The Oculus acquisition got me thinking about the impact it would have on software development. We currently have a slew of editors and IDEs that are making us more productive and I wonder whether there’s a place for VR. I don’t think it’s going to be as extreme as Minority Report (at least at first) but I do expect some things to get much easier.

Typing is currently much quicker than any other form of data entry and I don’t imagine VR making this any better. While writing this I took a break and tried looking at the letters making up this sentence on my keyboard and it was slower - not to mention the mistakes that will likely occur during transcription. The only thing that would make data entry faster would be a direct neural connection which isn’t going to be happening any time soon.

Navigation and context switching might become easier. I currently spend a fair amount of time tabbing through windows until I find the right one - a visual approach might make this process much better as long as it’s implemented well. I’m also significantly more productive with an additional monitor - if VR is able to increase my working area I suspect I’d be more productive.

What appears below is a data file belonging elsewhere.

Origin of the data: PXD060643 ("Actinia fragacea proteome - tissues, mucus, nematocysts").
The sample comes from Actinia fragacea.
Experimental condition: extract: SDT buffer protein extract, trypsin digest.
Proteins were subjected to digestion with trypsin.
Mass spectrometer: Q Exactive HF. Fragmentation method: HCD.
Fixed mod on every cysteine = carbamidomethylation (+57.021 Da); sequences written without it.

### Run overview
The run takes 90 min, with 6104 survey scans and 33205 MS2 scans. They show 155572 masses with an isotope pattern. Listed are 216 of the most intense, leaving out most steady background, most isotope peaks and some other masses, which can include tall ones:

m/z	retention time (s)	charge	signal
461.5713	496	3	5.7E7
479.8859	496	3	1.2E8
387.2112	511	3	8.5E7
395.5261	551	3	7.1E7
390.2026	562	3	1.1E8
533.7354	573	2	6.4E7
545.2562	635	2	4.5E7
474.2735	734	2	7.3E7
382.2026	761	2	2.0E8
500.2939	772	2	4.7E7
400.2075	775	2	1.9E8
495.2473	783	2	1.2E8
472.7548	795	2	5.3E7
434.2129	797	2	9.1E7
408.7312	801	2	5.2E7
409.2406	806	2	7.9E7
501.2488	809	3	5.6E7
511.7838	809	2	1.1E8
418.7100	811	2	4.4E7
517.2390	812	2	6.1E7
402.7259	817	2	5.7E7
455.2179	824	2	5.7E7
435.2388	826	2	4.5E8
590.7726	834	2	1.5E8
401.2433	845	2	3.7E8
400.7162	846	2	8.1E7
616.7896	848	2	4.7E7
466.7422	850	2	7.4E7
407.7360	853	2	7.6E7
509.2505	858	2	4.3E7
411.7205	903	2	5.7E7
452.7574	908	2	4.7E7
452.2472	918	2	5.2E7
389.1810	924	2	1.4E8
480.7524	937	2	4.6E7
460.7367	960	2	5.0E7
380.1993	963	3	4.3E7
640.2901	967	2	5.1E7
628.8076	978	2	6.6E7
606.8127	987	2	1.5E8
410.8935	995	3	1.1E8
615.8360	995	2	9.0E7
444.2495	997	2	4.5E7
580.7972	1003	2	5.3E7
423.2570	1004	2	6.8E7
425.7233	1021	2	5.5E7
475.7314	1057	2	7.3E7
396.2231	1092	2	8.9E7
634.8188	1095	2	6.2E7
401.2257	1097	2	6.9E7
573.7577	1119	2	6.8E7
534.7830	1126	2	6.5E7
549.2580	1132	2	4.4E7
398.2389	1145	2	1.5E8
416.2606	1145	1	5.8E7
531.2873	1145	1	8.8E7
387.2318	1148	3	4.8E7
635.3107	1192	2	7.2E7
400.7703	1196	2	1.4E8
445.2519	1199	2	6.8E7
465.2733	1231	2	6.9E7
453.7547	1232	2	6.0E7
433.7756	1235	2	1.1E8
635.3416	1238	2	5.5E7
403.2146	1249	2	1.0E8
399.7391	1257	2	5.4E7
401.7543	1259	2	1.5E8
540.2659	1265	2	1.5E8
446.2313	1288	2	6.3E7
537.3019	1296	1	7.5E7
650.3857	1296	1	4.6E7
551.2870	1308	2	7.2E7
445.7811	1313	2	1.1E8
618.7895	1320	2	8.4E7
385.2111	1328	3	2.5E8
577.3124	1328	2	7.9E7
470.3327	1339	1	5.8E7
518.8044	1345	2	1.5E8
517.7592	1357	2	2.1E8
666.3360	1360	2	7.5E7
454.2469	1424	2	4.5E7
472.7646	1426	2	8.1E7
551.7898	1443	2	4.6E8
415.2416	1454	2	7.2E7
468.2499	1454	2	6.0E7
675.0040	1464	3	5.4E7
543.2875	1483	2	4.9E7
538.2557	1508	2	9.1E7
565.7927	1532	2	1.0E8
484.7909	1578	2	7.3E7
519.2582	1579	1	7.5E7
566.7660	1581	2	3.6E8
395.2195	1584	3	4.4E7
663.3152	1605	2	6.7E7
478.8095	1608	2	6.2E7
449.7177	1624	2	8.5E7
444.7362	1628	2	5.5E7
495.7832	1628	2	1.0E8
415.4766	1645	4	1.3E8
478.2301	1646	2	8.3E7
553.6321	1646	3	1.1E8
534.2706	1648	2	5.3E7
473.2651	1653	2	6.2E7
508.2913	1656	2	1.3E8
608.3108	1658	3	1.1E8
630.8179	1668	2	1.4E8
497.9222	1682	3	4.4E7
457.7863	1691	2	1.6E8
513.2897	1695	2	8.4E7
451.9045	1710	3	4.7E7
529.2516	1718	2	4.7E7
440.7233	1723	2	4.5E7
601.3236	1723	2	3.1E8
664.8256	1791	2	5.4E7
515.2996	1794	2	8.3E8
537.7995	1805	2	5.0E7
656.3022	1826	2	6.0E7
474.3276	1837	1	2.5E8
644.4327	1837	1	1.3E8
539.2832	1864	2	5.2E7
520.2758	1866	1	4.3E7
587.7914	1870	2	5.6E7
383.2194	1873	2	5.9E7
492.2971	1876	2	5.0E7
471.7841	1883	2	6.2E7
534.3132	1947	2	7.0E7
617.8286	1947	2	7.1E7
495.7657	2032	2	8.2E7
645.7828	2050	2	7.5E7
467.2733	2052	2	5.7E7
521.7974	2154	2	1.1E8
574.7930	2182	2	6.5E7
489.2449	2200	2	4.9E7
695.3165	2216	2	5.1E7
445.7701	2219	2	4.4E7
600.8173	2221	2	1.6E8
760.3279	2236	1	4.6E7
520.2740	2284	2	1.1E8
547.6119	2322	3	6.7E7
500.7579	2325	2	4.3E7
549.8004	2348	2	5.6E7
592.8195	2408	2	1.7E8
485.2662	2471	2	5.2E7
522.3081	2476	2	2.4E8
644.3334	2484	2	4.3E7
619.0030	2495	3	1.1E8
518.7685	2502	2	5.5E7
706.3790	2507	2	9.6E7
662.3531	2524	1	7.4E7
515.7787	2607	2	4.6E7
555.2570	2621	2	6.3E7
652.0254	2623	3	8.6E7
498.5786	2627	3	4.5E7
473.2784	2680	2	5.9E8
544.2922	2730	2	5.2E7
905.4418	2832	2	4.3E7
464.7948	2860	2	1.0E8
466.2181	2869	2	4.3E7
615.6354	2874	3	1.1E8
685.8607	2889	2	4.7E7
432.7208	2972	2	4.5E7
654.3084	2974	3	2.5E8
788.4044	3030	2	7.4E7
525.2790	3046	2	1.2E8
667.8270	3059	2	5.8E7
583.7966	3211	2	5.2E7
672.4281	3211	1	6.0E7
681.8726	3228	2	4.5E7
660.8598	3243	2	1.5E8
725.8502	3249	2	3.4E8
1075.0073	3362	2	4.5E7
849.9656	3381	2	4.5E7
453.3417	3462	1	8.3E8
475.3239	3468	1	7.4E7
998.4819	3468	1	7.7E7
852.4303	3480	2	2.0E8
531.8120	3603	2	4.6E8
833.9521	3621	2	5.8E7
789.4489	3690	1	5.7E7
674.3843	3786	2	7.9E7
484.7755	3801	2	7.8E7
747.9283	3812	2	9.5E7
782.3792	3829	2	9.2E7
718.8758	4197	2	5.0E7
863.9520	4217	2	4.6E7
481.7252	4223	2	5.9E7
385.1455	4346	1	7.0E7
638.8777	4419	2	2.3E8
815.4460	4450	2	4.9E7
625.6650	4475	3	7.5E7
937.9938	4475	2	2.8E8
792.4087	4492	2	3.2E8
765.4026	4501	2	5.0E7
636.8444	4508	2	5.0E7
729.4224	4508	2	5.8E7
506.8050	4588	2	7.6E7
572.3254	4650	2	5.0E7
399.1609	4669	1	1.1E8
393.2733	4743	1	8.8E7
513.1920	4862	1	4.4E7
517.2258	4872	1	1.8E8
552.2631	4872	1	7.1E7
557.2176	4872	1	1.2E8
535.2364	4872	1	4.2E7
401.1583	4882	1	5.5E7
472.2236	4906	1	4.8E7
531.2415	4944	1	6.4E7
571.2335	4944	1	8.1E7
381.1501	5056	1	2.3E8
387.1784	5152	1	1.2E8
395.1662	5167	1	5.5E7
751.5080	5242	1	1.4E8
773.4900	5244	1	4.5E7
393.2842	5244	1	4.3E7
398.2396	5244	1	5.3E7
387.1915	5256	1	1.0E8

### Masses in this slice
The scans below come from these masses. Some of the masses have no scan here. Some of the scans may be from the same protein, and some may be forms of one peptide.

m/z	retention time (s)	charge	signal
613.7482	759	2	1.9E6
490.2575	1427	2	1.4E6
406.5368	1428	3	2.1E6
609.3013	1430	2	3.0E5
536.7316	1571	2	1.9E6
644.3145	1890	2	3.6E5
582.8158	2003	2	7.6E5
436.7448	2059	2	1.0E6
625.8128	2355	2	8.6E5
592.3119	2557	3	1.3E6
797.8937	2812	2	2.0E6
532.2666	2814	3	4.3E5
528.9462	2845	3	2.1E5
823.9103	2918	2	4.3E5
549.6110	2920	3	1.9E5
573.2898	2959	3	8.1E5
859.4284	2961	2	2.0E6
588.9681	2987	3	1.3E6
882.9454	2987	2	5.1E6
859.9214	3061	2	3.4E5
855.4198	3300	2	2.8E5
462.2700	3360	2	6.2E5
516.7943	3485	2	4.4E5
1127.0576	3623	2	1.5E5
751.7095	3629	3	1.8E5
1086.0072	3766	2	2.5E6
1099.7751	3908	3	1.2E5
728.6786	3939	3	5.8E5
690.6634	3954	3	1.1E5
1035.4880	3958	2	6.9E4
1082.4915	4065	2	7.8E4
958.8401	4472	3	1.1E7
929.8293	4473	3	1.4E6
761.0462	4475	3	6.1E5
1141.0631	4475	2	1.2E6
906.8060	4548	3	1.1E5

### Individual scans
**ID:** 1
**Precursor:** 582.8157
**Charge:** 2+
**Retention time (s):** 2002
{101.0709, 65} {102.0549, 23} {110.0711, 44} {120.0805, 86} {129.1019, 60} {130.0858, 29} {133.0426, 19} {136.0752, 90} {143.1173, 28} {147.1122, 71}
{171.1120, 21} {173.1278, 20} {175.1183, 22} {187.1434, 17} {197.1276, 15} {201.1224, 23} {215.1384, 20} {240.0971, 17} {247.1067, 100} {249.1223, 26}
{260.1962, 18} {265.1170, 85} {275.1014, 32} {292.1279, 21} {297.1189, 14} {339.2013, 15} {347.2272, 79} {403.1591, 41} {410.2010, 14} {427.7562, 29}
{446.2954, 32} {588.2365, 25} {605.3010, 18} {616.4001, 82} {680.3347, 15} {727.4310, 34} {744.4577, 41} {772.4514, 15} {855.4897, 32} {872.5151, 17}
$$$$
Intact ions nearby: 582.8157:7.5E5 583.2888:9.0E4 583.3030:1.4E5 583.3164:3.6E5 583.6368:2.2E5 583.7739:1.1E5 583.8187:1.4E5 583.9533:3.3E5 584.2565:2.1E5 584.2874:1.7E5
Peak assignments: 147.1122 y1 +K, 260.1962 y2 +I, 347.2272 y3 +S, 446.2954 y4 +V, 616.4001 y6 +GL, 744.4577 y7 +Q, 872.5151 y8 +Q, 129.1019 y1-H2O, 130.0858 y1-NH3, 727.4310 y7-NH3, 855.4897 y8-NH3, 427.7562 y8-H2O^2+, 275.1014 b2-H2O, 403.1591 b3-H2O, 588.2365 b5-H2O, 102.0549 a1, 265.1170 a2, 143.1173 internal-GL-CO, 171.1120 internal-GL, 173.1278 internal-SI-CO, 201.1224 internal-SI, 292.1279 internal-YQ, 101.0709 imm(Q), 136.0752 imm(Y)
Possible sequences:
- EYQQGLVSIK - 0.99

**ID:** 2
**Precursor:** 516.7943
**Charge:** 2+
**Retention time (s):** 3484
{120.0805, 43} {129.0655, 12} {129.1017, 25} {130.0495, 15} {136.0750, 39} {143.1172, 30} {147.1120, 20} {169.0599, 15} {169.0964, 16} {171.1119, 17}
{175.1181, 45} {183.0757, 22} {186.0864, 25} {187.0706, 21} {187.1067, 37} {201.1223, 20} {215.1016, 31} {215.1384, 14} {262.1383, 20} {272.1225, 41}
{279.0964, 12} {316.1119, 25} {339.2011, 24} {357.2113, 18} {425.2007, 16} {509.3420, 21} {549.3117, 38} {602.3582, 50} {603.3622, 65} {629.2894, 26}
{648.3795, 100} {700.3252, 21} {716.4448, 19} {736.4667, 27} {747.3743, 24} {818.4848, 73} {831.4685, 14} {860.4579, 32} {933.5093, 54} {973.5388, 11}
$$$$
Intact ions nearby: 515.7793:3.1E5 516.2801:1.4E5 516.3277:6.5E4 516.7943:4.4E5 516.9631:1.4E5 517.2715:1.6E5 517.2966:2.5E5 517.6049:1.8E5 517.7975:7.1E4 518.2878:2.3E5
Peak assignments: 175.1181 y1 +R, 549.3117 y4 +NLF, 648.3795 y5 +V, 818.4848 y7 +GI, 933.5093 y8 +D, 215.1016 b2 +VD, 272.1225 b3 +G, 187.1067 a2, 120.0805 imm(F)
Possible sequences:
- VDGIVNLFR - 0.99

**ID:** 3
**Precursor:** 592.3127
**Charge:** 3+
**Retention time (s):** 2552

Debugging should get better. Being able to quickly examine various states during the course of debugging is extremely useful and I haven’t seen a tool that makes this simple. An interesting, scifi-like solution would be to somehow provide a three-dimensional view of code execution and be able to view your code from an additional dimension. Being able to quickly go back and forth through time would make tracing code significantly easier.

Everyone’s expecting VR to have a huge impact on gaming but I’m more interested in seeing the unforeseen use cases emerge. These will have an impact not only on entertainment and consumption but also on creativity and productivity.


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